British East Africa, although a Protectorate, has already been colloquially termed our newest Colony. The fact that it is a white settlers' country, one of the latest occupied portions of Africa suitable in climate and fertility for such settlement, and, therefore, with all the potentialities of a future self-governing Colony, makes it all the more valuable as a British possession, and accentuates the importance of its administration and development. It is here clearly differentiated, for example, from our West African Protectorates and possessions, which for reasons of climate and altitude must always remain mainly native-populated, whiteplanters' countries. There are not so many unoccupied areas of the earth's surface now remaining that we at home, with our ever-increasing needs and population, can afford to neglect or ignore another new Colony in the making, another healthy cradle for our growing Imperial race.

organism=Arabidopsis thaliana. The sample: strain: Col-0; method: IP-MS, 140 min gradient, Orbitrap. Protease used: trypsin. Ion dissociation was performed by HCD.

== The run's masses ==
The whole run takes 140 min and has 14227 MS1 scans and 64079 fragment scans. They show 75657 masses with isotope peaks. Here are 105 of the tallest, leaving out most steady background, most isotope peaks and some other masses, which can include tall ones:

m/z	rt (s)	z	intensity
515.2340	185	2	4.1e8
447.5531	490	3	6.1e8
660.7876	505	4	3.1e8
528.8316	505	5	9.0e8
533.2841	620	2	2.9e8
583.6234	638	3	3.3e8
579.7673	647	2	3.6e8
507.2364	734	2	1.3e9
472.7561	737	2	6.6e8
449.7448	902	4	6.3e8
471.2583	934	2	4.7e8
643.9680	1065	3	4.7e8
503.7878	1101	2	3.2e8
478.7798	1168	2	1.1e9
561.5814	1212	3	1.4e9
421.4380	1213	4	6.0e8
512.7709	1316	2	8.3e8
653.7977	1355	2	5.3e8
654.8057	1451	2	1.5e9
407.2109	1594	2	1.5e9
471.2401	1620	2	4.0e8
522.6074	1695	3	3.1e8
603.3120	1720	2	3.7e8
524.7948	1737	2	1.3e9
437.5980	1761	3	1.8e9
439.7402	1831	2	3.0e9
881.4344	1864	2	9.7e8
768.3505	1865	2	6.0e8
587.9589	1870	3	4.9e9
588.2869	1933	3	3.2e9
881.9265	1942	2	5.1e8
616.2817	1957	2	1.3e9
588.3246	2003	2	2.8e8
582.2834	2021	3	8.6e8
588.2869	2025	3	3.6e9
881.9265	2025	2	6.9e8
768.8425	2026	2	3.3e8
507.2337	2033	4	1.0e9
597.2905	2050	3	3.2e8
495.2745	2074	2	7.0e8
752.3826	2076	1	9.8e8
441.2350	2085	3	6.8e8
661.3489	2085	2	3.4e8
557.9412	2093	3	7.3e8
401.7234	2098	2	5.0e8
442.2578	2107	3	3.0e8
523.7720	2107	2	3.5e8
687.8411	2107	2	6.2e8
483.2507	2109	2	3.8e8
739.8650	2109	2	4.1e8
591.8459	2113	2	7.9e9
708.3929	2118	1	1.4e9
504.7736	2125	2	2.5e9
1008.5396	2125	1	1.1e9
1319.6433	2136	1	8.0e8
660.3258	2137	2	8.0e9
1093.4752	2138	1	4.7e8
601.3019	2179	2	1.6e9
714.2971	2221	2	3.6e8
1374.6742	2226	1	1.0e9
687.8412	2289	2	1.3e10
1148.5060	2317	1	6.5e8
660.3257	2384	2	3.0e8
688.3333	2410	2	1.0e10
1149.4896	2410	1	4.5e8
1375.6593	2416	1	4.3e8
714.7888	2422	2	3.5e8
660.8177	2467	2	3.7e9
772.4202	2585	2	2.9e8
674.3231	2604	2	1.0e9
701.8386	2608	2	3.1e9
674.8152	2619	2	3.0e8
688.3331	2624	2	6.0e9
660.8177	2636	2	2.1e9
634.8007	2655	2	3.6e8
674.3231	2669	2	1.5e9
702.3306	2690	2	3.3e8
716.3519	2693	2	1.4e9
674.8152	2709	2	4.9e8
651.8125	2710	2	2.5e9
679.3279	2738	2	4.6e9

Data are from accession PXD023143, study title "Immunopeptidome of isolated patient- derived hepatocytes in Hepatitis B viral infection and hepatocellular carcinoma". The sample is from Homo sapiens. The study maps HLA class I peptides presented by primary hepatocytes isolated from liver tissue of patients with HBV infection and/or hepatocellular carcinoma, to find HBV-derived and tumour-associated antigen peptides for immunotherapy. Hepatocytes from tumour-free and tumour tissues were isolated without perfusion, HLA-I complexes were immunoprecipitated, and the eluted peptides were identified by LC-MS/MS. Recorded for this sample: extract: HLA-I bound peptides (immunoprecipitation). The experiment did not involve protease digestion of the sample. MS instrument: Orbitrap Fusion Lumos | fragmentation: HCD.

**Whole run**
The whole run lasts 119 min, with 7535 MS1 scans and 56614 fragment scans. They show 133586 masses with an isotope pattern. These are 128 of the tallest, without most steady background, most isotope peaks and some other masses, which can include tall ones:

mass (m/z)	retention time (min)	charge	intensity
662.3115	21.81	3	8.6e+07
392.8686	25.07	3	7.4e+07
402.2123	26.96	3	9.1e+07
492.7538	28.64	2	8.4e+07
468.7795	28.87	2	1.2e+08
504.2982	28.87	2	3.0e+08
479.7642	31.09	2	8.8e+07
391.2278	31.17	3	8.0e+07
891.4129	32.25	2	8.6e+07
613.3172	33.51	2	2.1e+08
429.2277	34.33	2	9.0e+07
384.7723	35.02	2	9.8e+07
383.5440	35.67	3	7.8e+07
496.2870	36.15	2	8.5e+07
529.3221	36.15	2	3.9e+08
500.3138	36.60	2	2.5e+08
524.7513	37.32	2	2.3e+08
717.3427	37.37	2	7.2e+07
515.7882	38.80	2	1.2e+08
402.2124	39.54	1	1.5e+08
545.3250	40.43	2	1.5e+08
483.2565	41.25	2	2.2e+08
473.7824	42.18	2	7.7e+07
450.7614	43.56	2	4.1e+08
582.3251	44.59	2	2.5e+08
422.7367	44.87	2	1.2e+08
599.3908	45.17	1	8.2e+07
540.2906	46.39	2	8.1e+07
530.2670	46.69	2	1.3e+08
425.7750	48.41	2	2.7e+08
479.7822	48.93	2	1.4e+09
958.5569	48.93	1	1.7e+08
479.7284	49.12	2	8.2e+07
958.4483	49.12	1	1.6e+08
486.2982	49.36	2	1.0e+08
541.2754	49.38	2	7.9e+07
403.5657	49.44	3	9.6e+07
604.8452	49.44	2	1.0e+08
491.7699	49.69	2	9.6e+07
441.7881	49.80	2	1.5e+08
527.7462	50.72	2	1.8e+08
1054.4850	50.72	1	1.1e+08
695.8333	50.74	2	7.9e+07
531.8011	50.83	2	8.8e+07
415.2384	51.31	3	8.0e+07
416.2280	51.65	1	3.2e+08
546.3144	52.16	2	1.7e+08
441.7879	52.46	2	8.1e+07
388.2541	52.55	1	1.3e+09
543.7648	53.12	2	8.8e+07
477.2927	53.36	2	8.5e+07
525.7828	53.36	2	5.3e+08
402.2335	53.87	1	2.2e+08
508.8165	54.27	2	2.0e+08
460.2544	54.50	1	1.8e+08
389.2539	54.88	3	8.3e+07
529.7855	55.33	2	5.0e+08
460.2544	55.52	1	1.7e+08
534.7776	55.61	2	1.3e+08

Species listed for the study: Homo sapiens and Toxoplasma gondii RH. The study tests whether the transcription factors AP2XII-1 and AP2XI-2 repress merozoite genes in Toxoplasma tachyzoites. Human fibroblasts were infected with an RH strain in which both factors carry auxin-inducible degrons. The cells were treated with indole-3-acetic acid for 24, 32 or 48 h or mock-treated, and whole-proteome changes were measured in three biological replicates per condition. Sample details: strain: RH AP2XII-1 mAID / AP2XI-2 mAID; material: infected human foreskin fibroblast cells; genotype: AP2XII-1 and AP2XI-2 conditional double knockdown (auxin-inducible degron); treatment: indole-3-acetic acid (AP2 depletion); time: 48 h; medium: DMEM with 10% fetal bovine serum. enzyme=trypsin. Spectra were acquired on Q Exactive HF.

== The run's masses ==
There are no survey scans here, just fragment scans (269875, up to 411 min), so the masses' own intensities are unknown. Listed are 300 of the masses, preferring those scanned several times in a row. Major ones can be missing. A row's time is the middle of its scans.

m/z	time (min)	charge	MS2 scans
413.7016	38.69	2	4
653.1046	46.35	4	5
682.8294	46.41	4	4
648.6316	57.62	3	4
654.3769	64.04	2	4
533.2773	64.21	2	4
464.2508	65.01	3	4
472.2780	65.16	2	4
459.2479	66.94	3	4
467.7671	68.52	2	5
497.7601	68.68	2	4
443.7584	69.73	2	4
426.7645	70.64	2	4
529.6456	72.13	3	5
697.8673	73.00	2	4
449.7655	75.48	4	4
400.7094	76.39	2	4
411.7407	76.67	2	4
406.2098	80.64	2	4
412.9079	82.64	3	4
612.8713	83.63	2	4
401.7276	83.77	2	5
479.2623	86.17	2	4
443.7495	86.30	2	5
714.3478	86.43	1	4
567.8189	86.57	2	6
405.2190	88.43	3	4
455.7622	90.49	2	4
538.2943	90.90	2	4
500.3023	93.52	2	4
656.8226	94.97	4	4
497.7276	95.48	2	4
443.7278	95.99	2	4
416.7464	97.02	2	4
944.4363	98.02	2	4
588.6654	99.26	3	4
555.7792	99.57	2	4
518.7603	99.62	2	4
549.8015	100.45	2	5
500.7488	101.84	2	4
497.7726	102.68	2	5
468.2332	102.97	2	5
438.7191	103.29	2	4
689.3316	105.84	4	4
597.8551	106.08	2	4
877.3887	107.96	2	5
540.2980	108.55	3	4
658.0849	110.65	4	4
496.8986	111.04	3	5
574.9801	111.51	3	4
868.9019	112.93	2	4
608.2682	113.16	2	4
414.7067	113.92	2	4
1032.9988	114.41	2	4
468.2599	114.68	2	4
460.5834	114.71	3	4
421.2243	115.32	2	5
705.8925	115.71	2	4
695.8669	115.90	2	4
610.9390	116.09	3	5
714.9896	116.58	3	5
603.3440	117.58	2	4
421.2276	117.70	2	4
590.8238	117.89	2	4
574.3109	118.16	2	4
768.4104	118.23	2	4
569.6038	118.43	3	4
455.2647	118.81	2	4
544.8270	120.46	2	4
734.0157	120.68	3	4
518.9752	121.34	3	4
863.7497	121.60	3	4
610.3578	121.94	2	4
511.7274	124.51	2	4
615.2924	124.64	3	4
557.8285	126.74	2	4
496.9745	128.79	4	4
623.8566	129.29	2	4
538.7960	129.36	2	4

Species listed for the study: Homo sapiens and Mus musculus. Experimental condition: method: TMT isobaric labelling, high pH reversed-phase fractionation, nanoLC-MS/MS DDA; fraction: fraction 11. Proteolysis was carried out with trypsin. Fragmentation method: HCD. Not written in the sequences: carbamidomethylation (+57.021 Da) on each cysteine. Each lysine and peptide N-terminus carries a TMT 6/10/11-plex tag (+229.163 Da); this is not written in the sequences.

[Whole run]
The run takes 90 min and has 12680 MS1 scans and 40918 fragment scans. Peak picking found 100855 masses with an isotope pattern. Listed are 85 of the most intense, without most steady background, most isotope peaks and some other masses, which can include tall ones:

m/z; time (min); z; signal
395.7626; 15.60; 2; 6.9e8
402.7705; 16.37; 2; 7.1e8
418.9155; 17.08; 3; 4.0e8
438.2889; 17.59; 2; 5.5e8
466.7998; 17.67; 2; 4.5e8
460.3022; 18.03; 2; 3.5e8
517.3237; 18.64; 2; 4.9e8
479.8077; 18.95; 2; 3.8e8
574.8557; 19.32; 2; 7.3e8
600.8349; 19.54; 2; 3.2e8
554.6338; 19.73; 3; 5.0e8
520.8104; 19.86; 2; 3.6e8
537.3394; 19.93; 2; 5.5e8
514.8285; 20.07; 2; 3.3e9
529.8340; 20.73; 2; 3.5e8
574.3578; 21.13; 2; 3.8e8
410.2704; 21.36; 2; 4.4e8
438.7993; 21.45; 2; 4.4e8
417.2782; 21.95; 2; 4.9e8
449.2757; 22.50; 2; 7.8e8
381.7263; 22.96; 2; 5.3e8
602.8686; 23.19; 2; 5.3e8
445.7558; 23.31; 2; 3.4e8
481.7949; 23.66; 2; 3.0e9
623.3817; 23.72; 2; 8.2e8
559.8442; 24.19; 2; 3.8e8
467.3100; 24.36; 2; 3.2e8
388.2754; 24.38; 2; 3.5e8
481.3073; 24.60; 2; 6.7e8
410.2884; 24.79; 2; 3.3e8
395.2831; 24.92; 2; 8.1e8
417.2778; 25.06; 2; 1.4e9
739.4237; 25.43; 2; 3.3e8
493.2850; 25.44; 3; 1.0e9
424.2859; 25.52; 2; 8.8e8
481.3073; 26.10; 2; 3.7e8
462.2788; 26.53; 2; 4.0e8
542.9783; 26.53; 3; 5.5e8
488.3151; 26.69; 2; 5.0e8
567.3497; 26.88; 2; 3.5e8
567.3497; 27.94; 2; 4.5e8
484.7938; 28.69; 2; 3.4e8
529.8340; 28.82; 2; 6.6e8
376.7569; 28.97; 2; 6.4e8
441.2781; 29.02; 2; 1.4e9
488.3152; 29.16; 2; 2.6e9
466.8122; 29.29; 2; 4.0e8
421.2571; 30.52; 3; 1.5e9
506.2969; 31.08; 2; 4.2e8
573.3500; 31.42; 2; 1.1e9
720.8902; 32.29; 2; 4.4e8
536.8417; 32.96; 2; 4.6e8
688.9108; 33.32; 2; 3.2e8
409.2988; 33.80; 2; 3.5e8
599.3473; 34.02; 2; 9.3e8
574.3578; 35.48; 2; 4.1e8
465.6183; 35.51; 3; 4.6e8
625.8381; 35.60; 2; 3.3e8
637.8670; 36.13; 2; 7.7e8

The Uganda railway, then, settled some primitive problems. But it appears that others of importance and complexity have arisen or are arising in their place, with which it is the object of this article shortly to deal. My reason and excuse is that I have recently returned from a somewhat lengthy and prolonged African tour, including a visit to and big-game hunt in British East Africa. This has given me opportunity, not only of meeting a goodly sample of our own countrymen now settled in the Nairobi highlands, but also of learning something of its native population, and of comparing British East Africa, its features and its peoples, with those of Rhodesia and Portuguese East Africa.

The first and simplest of the questions or problems above alluded to is connected with the big game of the Protectorate. Let me say at once in passing that never have I seen, in any part of the world that I have visited, such a wealth of wild fauna as are now to be found in British East Africa. Even western North America thirty years ago, with its millions of bison and thousands of wapiti, deer, and antelope, scarcely approached our newest Colony as it now is in this respect. I am inclined to doubt if even South Africa in its pioneer days equalled it. It is sufficient to mention that zebra, hartebeeste, gazelle of sorts, with various kinds of antelope, large and small, here exist and thrive, in some cases, I was going to say, in millions, but certainly in their thousands and hundreds of thousands, while the large carnivora', with elephant, buffalo, rhino, and hippo, are numerous and widespread.

VOL. LXXI-No. 420